Guide to infant emergencies- we all know what we do on a daily basis and my guess is you're not administering emergency care to your child very often so it's a good idea to include a "what to do" guide like baby MEDBASICS travel version to walk you through situations like choking and CPR
Something to keep your little one distracted- stickers, a little toy, pictures of family
Tuesday, October 5, 2010
What is it you ask? Simple.
Ok, it's you & a baby... maybe yours, maybe your niece, maybe a baby on the street. You notice this baby is choking, not breathing. What is your reaction? Panic? Frozen with fear? Hysterical? You try to call
MEDBASICS' workshops are EMPOWERING, enabling parents & caregivers to CONFIDENTLY be an active, crucial part of their child’s first response team.
At MEDBASICS, we understand that taking action can not stop at calling 911 and that part of loving your child is knowing what to do & how to help when they need you most.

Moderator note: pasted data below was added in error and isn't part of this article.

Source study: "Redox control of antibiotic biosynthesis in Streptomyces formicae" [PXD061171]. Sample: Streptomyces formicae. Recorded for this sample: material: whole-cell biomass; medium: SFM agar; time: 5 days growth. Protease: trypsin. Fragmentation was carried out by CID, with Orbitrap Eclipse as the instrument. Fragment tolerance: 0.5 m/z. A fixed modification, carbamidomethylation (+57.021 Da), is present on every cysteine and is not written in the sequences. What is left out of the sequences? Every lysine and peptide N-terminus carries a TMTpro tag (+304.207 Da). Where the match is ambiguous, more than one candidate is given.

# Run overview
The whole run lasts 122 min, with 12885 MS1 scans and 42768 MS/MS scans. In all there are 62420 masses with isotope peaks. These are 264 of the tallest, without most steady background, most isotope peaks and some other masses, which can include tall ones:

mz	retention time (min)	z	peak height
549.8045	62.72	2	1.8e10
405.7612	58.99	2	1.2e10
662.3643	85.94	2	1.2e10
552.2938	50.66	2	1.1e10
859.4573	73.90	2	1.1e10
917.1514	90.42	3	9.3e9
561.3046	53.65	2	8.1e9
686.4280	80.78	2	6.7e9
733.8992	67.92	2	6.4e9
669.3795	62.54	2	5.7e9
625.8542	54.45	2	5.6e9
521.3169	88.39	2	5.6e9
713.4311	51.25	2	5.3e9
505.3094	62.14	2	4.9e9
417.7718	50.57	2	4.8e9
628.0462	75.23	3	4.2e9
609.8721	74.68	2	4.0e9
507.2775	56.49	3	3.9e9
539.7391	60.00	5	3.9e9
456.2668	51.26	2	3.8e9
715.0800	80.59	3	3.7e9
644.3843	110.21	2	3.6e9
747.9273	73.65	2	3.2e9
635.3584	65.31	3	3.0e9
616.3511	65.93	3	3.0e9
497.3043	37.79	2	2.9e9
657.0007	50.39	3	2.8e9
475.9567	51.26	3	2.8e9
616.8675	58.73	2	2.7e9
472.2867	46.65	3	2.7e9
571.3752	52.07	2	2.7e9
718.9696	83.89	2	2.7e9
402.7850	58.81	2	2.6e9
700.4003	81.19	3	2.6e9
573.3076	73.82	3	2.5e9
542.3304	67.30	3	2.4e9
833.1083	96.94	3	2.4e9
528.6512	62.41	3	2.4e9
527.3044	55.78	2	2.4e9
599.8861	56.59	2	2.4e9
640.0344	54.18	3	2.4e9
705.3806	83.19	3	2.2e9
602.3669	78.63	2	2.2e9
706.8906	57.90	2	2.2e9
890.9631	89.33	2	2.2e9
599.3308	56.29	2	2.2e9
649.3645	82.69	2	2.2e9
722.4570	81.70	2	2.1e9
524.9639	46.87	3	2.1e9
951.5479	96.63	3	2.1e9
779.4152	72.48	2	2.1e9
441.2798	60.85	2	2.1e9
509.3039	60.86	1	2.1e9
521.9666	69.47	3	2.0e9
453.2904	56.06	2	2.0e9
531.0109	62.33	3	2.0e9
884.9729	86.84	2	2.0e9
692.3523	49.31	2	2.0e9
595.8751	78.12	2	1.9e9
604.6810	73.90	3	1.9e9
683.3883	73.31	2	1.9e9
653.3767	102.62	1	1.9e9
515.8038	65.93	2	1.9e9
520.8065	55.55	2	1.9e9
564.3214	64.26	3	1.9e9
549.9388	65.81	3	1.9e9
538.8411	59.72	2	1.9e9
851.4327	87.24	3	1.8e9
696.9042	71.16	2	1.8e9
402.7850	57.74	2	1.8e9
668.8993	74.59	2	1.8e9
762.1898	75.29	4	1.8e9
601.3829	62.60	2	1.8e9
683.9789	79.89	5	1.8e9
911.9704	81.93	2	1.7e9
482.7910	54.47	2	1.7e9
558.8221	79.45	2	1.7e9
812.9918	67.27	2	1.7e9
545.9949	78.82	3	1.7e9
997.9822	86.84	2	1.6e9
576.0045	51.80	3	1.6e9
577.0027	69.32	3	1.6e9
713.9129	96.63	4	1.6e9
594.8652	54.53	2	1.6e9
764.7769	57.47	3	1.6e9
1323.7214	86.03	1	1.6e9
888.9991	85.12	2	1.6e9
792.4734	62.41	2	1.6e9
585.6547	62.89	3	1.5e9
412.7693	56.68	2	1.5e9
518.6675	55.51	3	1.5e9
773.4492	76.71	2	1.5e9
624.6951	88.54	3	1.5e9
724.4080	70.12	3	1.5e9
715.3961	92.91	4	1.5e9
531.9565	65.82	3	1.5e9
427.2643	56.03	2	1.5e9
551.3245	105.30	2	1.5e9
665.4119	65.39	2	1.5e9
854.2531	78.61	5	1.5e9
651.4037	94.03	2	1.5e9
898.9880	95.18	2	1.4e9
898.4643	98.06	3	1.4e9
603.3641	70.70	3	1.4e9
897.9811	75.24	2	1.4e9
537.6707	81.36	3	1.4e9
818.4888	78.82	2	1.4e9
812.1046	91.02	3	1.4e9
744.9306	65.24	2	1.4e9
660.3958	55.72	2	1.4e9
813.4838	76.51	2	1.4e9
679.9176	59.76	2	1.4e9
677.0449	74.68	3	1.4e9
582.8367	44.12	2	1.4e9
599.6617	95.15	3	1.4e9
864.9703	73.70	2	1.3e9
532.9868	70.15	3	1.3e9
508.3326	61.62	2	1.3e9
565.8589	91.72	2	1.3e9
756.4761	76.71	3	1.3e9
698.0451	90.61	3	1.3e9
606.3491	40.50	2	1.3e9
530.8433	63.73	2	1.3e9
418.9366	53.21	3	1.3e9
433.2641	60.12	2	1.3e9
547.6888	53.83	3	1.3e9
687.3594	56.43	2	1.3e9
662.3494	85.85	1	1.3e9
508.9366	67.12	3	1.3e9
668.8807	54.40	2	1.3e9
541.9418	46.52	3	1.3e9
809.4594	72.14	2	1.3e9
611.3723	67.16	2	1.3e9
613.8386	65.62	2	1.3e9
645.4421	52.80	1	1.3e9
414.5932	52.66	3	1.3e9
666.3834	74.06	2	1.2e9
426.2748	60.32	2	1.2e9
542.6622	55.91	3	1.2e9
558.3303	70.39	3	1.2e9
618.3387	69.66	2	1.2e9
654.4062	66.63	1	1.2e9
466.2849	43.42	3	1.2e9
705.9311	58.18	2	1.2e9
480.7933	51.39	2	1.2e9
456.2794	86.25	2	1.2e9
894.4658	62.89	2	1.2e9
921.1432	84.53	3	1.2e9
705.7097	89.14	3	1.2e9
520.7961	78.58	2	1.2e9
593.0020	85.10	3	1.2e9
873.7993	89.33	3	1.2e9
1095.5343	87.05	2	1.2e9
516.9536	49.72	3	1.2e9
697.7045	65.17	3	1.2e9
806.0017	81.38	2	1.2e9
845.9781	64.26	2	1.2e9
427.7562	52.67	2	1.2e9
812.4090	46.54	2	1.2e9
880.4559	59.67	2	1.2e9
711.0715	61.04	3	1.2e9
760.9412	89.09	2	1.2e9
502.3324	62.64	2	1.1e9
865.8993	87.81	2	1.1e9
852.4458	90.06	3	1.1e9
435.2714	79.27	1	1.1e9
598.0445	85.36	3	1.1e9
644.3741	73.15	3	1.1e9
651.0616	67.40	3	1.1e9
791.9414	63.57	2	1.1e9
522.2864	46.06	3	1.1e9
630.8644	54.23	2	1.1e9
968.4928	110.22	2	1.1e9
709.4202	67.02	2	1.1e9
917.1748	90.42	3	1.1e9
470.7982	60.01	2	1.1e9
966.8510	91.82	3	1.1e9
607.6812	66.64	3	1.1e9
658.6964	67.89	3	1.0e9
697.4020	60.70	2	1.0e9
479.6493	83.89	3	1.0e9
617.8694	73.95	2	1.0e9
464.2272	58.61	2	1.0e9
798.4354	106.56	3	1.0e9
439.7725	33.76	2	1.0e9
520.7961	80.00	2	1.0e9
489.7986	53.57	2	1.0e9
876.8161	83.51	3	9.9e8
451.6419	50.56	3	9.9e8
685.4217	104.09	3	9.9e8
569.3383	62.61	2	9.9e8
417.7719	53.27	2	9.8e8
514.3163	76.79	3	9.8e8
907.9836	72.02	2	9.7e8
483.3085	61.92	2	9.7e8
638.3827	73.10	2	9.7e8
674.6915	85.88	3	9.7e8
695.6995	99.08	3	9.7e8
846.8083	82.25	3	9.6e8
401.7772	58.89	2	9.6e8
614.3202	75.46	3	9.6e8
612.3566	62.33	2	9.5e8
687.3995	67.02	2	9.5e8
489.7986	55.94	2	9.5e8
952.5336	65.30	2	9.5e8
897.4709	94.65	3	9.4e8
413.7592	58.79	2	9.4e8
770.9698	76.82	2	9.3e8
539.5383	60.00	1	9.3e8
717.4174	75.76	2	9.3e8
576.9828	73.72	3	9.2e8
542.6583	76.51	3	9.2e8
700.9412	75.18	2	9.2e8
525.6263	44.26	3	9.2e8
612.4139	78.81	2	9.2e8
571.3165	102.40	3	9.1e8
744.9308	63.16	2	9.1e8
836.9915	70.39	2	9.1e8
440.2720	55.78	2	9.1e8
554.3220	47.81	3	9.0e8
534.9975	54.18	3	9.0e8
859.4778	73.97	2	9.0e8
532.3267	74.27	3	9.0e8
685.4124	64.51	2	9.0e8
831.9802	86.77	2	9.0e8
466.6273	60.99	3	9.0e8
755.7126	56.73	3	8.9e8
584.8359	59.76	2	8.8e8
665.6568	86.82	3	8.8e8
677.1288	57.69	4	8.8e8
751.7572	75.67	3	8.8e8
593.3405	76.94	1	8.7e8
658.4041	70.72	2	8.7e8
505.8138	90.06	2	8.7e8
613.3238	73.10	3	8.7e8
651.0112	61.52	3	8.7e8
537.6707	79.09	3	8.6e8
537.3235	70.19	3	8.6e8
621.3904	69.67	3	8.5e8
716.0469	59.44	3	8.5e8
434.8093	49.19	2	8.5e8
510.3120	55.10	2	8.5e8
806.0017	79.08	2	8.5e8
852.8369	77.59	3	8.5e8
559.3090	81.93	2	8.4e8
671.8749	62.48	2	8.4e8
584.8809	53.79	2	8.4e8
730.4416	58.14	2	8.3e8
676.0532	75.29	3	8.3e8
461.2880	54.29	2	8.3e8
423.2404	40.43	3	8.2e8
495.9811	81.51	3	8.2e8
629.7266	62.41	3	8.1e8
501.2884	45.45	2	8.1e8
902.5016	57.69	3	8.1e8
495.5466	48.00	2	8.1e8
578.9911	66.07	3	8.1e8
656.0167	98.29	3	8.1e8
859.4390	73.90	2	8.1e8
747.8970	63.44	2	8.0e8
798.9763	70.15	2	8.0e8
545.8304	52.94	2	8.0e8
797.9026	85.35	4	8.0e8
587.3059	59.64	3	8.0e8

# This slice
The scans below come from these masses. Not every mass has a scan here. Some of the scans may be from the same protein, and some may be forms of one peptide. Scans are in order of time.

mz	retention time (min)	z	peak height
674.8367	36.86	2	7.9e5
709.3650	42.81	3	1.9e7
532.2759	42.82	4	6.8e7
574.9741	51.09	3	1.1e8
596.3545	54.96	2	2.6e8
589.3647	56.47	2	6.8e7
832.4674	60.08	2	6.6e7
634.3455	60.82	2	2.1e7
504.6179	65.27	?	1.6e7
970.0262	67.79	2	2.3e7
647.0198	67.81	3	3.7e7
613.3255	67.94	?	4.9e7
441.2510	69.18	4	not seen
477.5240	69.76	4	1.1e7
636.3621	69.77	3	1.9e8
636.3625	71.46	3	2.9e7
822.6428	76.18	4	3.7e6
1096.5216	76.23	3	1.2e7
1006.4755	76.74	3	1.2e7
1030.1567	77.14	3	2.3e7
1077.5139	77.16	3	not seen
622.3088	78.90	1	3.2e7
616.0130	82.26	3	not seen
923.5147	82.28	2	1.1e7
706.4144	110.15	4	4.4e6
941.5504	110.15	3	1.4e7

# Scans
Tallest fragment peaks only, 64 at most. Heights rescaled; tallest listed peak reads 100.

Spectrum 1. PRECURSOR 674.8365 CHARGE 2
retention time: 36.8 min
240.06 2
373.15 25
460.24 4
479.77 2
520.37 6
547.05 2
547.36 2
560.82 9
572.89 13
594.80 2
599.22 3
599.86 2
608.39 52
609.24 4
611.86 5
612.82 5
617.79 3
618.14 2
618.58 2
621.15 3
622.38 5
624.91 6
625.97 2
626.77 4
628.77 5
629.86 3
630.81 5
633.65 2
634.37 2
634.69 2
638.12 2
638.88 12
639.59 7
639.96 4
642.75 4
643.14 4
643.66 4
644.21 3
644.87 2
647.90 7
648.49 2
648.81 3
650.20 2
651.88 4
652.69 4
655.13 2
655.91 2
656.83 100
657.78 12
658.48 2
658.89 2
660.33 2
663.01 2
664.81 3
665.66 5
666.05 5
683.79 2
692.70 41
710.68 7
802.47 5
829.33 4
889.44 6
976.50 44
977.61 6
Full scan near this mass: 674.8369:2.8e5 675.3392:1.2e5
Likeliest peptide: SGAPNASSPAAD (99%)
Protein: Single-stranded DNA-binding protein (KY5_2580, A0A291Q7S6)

* Ask about our Nanny Discount!
- Find out how to prepare for emergencies even when you're traveling.
- Get the inside scoop for navigating the Emergency Room.
- Led by an ER Doctor & RN.
-Only $99 per person which includes a complementary baby MEDBASICS home pack ($35 value) Workshop is 2+ hours with lots of hands on practice time.
- We come to you! Gather 5 or more of your friends & family, order a pizza, open a bottle of wine or soda & let's get started!
(minimum 5 people per class)
"Every mom has nightmares about her mind going blank as her child chokes on a Cheerio. Baby MEDBASICS is a way to stop the anxiety."
Schedule Now, Fall Workshops are filling fast!
-Jenny & Daren